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f0005: Schematic representation of the stimuli. Experiment 1 (A) consisted of isochronous sequences with one of 3 IOI durations (75, 125 or 225 ms). Experiment 2 contained two types of stimuli: Regular sequences, consisting of a sequential repetition of the 3 IOIs (B), and random sequences (C) where the IOIs were presented in random order. Experiment 3 consisted of the same regular sequences as in Experiment 2 except that these contained occasional frequency deviants which listeners were instructed to detect (D). The sequences were interrupted after a variable duration and brain responses were grouped for analysis according to the IOI expected after sequence interruption. The sequences plotted, save for the random sequence in C, are conditions where the expected IOI, if listeners are able to learn the temporal structure, is 75 ms. The dashed line marks the time of the next expected tone pip.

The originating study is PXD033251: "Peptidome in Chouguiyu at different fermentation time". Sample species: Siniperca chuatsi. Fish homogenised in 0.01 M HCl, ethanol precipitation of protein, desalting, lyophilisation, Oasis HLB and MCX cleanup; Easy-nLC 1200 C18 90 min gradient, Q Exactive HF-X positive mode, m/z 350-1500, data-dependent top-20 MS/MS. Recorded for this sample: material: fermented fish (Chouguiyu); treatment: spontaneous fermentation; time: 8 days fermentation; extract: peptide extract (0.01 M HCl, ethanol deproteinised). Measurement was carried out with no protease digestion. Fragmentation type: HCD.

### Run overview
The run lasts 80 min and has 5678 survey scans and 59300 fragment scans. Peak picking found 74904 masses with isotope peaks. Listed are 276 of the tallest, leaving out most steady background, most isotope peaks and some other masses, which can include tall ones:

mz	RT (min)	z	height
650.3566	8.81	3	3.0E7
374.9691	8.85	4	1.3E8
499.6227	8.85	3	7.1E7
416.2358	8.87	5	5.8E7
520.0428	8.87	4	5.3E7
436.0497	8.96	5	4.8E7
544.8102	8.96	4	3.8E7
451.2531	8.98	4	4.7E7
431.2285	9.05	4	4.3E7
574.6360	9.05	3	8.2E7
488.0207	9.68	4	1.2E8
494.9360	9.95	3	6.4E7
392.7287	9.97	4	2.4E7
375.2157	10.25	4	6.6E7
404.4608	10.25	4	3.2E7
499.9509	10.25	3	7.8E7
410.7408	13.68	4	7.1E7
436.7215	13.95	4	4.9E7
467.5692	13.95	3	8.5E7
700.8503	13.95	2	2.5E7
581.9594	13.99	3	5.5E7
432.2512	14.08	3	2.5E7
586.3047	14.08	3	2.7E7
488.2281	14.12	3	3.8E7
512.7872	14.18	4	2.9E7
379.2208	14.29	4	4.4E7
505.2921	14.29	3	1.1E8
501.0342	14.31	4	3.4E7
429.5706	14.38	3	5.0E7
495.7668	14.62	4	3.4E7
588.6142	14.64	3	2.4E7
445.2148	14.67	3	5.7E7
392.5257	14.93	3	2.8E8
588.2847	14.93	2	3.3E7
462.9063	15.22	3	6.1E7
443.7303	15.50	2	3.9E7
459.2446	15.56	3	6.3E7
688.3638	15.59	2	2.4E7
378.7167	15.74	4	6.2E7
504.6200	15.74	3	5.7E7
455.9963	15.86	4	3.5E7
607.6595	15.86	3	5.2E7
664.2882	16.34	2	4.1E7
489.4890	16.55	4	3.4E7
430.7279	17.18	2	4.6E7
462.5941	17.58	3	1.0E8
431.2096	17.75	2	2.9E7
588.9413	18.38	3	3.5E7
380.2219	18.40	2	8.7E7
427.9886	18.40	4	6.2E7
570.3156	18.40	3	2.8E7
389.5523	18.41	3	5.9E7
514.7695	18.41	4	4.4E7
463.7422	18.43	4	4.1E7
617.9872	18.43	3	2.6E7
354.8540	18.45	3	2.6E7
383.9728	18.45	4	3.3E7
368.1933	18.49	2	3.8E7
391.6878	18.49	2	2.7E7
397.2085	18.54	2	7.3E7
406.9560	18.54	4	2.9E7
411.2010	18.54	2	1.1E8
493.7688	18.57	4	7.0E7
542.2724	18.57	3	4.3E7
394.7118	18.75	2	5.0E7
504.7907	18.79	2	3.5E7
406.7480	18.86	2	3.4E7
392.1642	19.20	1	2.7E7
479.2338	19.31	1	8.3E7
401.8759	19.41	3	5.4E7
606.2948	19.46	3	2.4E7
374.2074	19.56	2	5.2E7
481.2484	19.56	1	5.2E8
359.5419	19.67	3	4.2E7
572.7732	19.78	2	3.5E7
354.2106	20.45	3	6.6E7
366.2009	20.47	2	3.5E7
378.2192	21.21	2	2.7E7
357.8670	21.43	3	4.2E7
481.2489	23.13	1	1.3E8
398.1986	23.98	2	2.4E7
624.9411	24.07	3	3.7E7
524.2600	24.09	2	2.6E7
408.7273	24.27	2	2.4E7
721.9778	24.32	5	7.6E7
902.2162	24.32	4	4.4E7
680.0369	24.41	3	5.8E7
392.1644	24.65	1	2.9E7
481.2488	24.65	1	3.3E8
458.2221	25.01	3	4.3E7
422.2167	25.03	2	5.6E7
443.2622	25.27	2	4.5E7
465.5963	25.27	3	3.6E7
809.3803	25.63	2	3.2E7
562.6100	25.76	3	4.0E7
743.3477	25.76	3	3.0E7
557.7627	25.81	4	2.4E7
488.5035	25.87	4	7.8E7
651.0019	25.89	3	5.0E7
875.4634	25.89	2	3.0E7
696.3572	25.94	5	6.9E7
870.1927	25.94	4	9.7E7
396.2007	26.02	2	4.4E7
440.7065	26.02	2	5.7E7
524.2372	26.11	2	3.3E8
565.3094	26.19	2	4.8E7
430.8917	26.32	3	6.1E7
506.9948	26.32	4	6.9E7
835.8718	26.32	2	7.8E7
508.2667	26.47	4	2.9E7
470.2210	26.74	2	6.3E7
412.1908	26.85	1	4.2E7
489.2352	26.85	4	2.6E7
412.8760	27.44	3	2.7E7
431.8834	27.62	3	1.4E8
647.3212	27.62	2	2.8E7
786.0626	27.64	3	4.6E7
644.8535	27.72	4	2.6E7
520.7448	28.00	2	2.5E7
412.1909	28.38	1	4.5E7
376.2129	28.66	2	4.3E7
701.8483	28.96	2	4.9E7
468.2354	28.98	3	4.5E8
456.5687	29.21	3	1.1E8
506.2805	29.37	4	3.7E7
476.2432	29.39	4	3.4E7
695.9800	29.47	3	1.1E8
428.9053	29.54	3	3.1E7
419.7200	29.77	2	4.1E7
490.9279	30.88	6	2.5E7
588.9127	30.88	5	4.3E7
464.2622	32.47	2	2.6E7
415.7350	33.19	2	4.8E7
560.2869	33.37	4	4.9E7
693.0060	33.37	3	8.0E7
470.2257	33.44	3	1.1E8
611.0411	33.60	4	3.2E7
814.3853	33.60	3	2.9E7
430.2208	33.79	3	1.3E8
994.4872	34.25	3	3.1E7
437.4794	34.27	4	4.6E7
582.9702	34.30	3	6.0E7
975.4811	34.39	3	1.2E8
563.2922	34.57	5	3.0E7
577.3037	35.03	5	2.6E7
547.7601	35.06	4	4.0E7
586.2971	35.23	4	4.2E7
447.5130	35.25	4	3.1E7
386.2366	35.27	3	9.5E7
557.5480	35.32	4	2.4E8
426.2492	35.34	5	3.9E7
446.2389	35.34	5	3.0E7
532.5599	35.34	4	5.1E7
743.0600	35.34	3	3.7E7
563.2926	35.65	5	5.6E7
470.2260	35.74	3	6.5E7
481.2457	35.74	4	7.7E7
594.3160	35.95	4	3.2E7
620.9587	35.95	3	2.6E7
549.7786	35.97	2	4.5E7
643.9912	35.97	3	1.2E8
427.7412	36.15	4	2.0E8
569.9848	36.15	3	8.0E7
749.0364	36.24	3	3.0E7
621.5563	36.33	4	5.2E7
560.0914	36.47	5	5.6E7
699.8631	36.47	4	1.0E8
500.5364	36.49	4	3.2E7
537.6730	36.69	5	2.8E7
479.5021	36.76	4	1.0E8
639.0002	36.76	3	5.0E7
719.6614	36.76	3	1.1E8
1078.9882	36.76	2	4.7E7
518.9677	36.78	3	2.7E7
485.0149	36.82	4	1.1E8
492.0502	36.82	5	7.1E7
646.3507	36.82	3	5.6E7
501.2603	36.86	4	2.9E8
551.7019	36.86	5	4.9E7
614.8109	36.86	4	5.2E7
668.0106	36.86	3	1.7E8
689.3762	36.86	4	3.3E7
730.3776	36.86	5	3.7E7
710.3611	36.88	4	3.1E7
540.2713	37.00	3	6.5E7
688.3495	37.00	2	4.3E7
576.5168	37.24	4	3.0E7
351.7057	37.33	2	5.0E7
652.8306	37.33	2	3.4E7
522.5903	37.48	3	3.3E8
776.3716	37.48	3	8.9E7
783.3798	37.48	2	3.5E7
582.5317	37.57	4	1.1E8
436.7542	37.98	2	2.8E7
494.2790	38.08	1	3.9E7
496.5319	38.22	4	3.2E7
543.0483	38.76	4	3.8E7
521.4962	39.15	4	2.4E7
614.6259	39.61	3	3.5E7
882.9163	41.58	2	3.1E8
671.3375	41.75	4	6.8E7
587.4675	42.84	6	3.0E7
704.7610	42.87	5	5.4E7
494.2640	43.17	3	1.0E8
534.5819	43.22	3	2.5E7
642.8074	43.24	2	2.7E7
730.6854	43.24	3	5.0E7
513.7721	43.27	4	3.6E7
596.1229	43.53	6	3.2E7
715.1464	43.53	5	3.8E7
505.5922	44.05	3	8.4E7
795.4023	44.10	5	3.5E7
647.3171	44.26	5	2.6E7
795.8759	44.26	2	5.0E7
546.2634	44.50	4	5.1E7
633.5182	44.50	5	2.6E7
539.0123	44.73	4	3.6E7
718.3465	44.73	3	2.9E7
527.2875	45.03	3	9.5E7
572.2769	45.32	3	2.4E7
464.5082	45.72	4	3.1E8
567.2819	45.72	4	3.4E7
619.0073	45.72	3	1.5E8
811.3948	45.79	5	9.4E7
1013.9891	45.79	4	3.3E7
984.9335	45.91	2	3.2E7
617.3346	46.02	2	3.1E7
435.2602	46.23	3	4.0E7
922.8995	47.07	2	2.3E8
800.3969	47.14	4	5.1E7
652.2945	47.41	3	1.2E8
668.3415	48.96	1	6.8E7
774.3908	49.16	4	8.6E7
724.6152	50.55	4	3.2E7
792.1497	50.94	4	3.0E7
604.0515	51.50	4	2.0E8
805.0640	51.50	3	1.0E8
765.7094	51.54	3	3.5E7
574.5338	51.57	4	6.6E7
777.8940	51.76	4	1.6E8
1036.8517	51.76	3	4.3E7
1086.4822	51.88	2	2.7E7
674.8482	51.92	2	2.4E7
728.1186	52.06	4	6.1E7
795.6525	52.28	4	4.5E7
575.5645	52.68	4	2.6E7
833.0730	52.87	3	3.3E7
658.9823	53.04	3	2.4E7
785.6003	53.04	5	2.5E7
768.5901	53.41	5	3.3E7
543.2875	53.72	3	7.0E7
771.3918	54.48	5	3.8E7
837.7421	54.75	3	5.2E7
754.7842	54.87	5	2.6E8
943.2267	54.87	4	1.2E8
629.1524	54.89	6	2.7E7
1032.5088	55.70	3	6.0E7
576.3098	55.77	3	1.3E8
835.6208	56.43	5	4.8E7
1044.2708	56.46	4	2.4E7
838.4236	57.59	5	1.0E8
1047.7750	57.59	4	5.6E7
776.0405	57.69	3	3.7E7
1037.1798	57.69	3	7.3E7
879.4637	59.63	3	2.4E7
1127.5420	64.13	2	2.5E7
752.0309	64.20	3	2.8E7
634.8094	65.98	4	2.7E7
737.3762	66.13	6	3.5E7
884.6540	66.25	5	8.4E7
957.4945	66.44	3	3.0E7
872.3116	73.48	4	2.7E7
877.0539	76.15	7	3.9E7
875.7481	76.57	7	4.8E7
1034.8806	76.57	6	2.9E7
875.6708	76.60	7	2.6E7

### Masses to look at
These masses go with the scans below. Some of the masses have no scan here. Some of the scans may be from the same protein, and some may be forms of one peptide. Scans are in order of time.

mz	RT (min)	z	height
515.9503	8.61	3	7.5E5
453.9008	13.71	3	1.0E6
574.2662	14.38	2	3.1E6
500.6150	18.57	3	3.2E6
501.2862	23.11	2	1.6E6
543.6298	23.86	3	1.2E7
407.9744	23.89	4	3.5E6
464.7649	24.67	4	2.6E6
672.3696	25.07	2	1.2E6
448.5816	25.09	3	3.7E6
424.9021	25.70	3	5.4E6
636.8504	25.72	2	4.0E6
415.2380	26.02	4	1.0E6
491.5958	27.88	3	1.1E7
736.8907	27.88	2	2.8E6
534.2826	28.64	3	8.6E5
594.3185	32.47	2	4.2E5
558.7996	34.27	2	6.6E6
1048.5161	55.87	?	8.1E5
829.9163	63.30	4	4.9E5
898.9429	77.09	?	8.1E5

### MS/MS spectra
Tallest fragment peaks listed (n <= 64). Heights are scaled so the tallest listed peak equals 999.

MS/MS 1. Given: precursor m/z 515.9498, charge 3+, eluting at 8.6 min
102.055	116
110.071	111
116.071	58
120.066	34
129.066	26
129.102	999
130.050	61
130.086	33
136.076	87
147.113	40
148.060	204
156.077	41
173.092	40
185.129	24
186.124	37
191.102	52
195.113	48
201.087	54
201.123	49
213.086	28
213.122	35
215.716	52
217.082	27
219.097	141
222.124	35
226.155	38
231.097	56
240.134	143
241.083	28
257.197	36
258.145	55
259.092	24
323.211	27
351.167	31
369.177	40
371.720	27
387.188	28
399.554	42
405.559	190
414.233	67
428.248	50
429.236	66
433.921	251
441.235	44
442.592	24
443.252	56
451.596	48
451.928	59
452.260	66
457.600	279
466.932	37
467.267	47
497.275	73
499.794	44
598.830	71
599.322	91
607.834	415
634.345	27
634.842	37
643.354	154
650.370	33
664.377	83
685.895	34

Mentions: Fig. 1A schematizes the stimuli used in Experiment 1. The signals were sequences of 25 ms tone bursts (500 Hz) separated by silent intervals of a fixed duration, resulting in an isochronous rhythm. In different conditions, the duration of the silent interval was set to one of three values (50, 100 or 200 ms), corresponding to inter-onset-intervals (IOI) of 75, 125 and 225 ms, respectively. These IOI durations were chosen because rapid temporal patterns remain under-investigated, despite the fact that the temporal properties of many natural sound sequences are within this range. The sequences were of variable overall duration, consisting of a minimum of 24 and maximum of 36 tone-bursts. The stimulus set also contained long pure-tone stimuli (‘CONT’), used to measure the latency of ‘simple’ auditory cortical offset responses. The length of the constant tone varied randomly between 1500 and 3500 ms. The signals were created off-line at a sampling rate of 44.1 kHz and saved in a 16-bit stereo WAV format. In total, 150 repetitions of each of the 4 experimental conditions were presented. All conditions were presented in random order with the inter-sequence interval (ISI) randomized between 750 and 1500 ms.